Ellie Parker

Critics Consensus

Despite some poignant commentary about struggling actors and Naomi Watts' inspired performance, Ellie Parker stutters in making the transition from short to feature length.



Reviews Counted: 48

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Average Rating: 2.9/5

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Movie Info

Naomi Watts produces and stars in Ellie Parker, a semi-autobiographical story of an Australian actress struggling to make it in Hollywood. Ellie is young enough to still schlep to auditions back and forth across L.A., changing wardrobes and slapping on makeup en route, but just old enough that the future feels "more like a threat than a promise." She lives with her vacant musician boyfriend (Mark Pellegrino), who leaves her just about as dissatisfied as any other part of her life, and has a loose definition of the word "fidelity." Helping make sense of their surreal and humiliating Hollywood existence is her best friend Sam (Rebecca Rigg), another out-of-work actress trying her hand at design, who attends acting classes with Ellie to stay sharp. When Ellie gets into a fender bender with a guy who claims he's a cinematographer (Scott Coffey), her perspective on her work and the dating world starts to change. Chevy Chase also makes an appearance in this series of Hollywood vignettes, playing Ellie's agent. Watts, Coffey, and Pellegrino all worked together on David Lynch's Mulholland Drive, where Watts had her breakout performance, and Ellie Parker grew out of the friendship forged between Watts and director/screenwriter Coffey. It was shot on digital video over the course of five years, having begun its life as a series of shorts featuring Watts' character. ~ Derek Armstrong, Rovi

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Naomi Watts
as Ellie Parker
Jennifer Syme
as Casting Chick
Gregory Frietas
as Rick Saul
Johanna Ray
as Casting Director
Davie Baer
as Acting Teacher
Keanu Reeves
as Himself
Robbi Chong
as Acting Student
Todd Coffey
as Upstairs Neighbour
David Baer
as Acting Teacher
Kim Fay
as Therapist
Victoria Smirnova
as Russian Producer
Fanshen Cox
as Hostile Receptionist
Greg Freitas
as Rick Saul
Cyrus Pahlavi
as Producer
Brian McCardie
as Acting Student
Gaye Pope
as Leslie Towne
Bret Domrose
as Dogstar Band Member
Robert Mailhouse
as Dogstar Band Member
Marcel Sarmiento
as Acting Student
Jessicka Whitt Crane
as Acting Student
Debbie Leavit
as Vicodin Girl
Brian McArdie
as Acting Student
Gabriella Wall
as `Slut' Yelling Girl
Julie Fay
as Therapist's Companion
Kate Garwood
as Actress Before Ellie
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Critic Reviews for Ellie Parker

All Critics (48) | Top Critics (19)

Audience Reviews for Ellie Parker


Really entertaining, experimental piece of work with a beyond good performance by Naomi Watts.

Michael S
Michael S

Super Reviewer


[font=Century Gothic]There are many actors who pass through Hollywood without becoming stars or making much of an impact. To think if it had not been for the unique trajectory of "Mullholland Drive," Naomi Watts might have been one of them, despite her great talent. In "Ellie Parker," Watts plays the title character, a struggling Australian actress, constantly driving from audition to audition in Hollywood, until she finds her musician boyfriend(Mark Pellegrino) in bed with another woman, followed by her being involved in a fender bender.[/font] [font=Century Gothic][/font] [font=Century Gothic]I have a great deal of empathy for struggling actors as events in "Ellie Parker" remind me of when I was unemployed and going to interviews non-stop. Ellie has an interesting pathology of not being comfortable in her own skin which might explain her wanting to be an actress and occasionally dressing up for auditions but there is not much depth or story in the film. It is odd that Ellie has no visible means of support(she does not have a day job like her friend, Sam(Rebecca Rigg)). And a star vehicle such as this can only make a modest production which was shot on digital video rather unwieldy.[/font]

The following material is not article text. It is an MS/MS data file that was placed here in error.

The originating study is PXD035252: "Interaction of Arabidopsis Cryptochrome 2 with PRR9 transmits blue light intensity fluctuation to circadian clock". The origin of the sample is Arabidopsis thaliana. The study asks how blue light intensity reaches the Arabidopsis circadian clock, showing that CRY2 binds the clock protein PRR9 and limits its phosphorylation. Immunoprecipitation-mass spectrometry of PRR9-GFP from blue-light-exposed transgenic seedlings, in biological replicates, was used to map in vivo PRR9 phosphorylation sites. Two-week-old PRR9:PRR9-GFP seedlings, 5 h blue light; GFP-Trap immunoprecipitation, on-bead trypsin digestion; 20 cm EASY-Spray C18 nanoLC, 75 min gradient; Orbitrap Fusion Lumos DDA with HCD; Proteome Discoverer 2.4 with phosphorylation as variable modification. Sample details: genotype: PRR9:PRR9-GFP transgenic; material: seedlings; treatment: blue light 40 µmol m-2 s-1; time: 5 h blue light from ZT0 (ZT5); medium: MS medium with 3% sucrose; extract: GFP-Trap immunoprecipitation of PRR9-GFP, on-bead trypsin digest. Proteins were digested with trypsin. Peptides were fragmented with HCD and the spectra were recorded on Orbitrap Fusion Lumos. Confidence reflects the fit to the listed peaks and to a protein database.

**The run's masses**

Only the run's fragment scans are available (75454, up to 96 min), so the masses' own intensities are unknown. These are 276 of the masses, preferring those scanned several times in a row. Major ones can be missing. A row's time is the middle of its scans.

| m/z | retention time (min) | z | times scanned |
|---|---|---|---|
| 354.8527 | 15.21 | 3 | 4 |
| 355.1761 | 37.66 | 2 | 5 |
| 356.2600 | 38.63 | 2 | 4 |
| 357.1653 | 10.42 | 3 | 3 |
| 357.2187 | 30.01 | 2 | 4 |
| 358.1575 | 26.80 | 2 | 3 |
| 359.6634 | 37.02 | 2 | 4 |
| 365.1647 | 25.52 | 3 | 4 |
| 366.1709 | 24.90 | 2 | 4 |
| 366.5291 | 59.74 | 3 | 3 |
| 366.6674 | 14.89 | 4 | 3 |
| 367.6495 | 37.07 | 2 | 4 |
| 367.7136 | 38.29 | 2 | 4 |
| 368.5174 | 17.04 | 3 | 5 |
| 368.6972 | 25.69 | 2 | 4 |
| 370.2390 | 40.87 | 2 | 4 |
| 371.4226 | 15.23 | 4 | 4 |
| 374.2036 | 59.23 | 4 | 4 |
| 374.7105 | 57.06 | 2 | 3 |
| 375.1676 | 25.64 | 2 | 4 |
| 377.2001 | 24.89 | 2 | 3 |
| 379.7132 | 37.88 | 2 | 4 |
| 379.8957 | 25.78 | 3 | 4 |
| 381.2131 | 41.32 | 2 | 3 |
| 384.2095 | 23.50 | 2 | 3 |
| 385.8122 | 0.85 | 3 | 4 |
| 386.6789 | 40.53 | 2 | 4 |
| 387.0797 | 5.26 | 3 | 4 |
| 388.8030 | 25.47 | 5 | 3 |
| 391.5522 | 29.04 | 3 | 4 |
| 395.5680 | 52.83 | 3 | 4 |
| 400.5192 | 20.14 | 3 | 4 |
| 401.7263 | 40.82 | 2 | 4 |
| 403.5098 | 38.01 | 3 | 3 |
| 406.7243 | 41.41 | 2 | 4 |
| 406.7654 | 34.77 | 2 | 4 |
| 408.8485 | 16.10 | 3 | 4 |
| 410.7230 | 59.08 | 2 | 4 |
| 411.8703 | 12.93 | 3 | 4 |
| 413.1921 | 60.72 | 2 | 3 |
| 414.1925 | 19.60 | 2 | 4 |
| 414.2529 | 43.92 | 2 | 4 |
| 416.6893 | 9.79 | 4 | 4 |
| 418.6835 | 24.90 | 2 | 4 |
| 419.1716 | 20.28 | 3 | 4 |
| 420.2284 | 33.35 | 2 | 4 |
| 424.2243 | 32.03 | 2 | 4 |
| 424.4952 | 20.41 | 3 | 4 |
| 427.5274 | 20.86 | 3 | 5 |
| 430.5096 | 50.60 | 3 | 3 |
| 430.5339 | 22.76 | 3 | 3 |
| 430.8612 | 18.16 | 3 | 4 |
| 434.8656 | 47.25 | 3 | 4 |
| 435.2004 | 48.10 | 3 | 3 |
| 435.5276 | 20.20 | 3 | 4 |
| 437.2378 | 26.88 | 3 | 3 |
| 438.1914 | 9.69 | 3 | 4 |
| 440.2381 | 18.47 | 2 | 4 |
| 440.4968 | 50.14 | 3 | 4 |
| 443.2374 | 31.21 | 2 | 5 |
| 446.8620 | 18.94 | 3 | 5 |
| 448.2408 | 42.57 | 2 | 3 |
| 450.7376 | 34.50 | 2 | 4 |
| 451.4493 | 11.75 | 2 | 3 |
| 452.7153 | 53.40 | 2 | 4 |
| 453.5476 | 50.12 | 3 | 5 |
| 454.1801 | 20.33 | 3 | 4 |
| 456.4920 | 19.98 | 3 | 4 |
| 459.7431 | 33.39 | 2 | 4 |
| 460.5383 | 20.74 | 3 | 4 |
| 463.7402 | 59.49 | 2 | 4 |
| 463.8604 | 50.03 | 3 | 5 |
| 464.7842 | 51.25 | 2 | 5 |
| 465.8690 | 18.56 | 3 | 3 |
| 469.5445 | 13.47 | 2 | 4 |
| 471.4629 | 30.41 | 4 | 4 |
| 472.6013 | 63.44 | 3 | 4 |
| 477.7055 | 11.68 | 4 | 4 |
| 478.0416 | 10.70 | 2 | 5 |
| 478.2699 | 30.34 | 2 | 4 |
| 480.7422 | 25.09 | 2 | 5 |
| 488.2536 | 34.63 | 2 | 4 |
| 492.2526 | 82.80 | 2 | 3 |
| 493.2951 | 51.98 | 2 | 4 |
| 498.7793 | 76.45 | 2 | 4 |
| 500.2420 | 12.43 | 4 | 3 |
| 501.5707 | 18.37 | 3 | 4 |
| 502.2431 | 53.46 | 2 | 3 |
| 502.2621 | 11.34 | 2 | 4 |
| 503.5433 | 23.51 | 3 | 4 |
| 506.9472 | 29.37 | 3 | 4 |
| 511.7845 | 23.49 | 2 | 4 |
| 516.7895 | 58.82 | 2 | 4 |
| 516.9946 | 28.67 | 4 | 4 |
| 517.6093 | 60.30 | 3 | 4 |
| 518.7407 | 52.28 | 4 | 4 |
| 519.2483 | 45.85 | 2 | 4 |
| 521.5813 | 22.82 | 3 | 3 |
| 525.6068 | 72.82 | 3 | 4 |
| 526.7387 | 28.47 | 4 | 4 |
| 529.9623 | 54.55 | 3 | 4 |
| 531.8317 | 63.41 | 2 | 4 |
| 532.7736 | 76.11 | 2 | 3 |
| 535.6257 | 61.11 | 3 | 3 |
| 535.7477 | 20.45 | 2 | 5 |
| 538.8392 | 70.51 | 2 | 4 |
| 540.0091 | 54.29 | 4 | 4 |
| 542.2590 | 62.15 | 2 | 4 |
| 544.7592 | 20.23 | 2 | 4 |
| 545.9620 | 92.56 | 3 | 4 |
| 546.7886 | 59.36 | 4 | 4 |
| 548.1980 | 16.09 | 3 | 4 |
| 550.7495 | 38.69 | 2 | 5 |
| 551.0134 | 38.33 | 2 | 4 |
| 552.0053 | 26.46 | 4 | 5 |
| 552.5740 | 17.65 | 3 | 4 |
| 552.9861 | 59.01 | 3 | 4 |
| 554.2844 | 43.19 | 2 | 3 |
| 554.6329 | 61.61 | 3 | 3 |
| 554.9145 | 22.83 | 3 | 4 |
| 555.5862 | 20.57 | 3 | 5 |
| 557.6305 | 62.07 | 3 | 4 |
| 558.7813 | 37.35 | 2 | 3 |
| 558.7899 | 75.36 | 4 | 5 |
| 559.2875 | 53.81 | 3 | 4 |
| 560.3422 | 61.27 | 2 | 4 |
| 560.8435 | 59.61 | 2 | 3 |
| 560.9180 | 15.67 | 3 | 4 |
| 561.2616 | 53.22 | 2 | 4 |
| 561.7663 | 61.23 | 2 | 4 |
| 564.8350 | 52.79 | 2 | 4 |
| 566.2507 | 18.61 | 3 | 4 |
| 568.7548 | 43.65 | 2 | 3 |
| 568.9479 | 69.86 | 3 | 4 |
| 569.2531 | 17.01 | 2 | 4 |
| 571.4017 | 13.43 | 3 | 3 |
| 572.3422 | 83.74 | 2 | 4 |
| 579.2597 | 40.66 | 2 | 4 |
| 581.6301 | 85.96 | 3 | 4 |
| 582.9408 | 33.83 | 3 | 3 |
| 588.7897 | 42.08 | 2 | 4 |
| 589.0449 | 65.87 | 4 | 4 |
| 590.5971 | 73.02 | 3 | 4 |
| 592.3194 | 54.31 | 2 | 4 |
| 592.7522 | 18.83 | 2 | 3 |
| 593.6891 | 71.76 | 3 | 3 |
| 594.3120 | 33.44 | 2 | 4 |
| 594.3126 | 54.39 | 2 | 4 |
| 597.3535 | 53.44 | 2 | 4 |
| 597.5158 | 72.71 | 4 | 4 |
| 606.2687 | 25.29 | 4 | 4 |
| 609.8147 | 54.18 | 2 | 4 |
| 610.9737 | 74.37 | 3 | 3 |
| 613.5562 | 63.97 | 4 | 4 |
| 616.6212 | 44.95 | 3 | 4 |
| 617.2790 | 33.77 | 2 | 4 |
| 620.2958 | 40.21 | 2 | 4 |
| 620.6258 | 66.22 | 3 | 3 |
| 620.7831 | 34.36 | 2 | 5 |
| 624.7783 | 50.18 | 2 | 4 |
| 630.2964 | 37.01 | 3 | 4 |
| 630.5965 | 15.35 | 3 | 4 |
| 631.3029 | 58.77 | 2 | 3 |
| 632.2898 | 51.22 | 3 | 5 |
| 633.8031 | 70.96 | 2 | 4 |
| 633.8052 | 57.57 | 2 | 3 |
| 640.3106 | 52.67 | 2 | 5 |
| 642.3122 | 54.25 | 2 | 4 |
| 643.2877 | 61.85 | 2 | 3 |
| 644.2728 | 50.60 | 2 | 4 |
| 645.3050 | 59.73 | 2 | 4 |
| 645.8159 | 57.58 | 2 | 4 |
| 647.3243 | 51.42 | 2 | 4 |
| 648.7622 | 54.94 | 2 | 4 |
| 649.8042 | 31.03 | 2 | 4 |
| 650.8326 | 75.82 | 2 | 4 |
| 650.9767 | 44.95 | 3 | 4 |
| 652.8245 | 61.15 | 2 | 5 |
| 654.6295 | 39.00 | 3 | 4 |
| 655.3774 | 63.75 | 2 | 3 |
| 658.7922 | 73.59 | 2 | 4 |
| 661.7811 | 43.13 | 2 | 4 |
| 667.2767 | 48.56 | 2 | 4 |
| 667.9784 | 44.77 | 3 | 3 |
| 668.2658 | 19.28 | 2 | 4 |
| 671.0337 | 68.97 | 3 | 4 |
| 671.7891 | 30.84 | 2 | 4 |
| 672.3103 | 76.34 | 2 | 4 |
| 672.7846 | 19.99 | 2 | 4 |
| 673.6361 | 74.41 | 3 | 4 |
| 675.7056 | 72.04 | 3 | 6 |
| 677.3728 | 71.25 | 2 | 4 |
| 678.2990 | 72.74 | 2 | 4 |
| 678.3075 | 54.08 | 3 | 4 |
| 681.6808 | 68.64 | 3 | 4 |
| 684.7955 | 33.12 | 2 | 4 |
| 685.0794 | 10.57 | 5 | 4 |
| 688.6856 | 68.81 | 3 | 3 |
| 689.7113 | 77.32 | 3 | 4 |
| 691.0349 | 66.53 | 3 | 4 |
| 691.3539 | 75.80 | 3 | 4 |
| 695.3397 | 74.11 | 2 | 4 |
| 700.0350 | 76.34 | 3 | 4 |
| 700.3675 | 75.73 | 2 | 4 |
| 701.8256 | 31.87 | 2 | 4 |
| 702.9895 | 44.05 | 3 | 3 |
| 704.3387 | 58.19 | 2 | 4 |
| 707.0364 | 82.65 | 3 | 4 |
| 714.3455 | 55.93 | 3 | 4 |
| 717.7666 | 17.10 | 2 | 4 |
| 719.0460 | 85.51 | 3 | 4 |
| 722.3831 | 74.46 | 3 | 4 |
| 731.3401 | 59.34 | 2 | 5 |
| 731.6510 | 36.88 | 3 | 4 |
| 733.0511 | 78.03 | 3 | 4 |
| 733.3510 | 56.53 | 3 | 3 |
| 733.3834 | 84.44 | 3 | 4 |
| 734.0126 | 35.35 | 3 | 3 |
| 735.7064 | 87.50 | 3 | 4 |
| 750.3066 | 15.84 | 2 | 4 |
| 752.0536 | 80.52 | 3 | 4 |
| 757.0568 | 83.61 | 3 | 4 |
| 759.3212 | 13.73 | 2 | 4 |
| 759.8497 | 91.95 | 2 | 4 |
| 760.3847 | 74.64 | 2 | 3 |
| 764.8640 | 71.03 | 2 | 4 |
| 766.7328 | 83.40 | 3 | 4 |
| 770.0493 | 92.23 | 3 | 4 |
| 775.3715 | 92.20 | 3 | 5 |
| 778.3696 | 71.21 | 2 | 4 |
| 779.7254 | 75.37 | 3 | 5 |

Walter M.
Walter M.

Super Reviewer


An extremely uncomfortable movie-going experience. I would never watch it again. But Naomi Watts kept my interest in a truly brave performance. Apparently this was supposed to be funny? I think I smiled twice. It's not that dramatic or eventful either. The best way to describe this is "uncomfortable."

Joey Nevarez
Joey Nevarez

Super Reviewer


Shot piecemeal over around five years, Ellie Parker is a pseudo-biographical account of one actress' attempts to 'make it' in the movie world. Naomi Watts is our tragic heroine here, again turning in a superbly real performance, most tellingly in that before David Lynch had the insightfulness to grant her the lead in Mulholland Drive, most of Parker WAS her life. Unlike her 'pro-creativity' best friend, Parker is a method actress, requiring her to put herself through abject trauma in order to land herself a role. This aspect of the storytelling is the lynchpin for the movie's plot, highlighting not only the difficulty of balancing life and art, but also the poisonous nature of Hollywood, an industry that profits from people's pain. In this regard, the film is also funnier than you'd expect, seeing Watts changing clothes and perfecting accents for trashy roles whilst driving to casting auditions! Coupled with this are her unreliably moronic boyfriend and fling with a 'hot-shot' producer, which serve to make Parker's life worse, which of course conversely helps her acting! Perhaps the best satire since The Player, and a decent comparion piece to the mighty Mulholland Drive.

Antony Stubbs
Antony Stubbs

Super Reviewer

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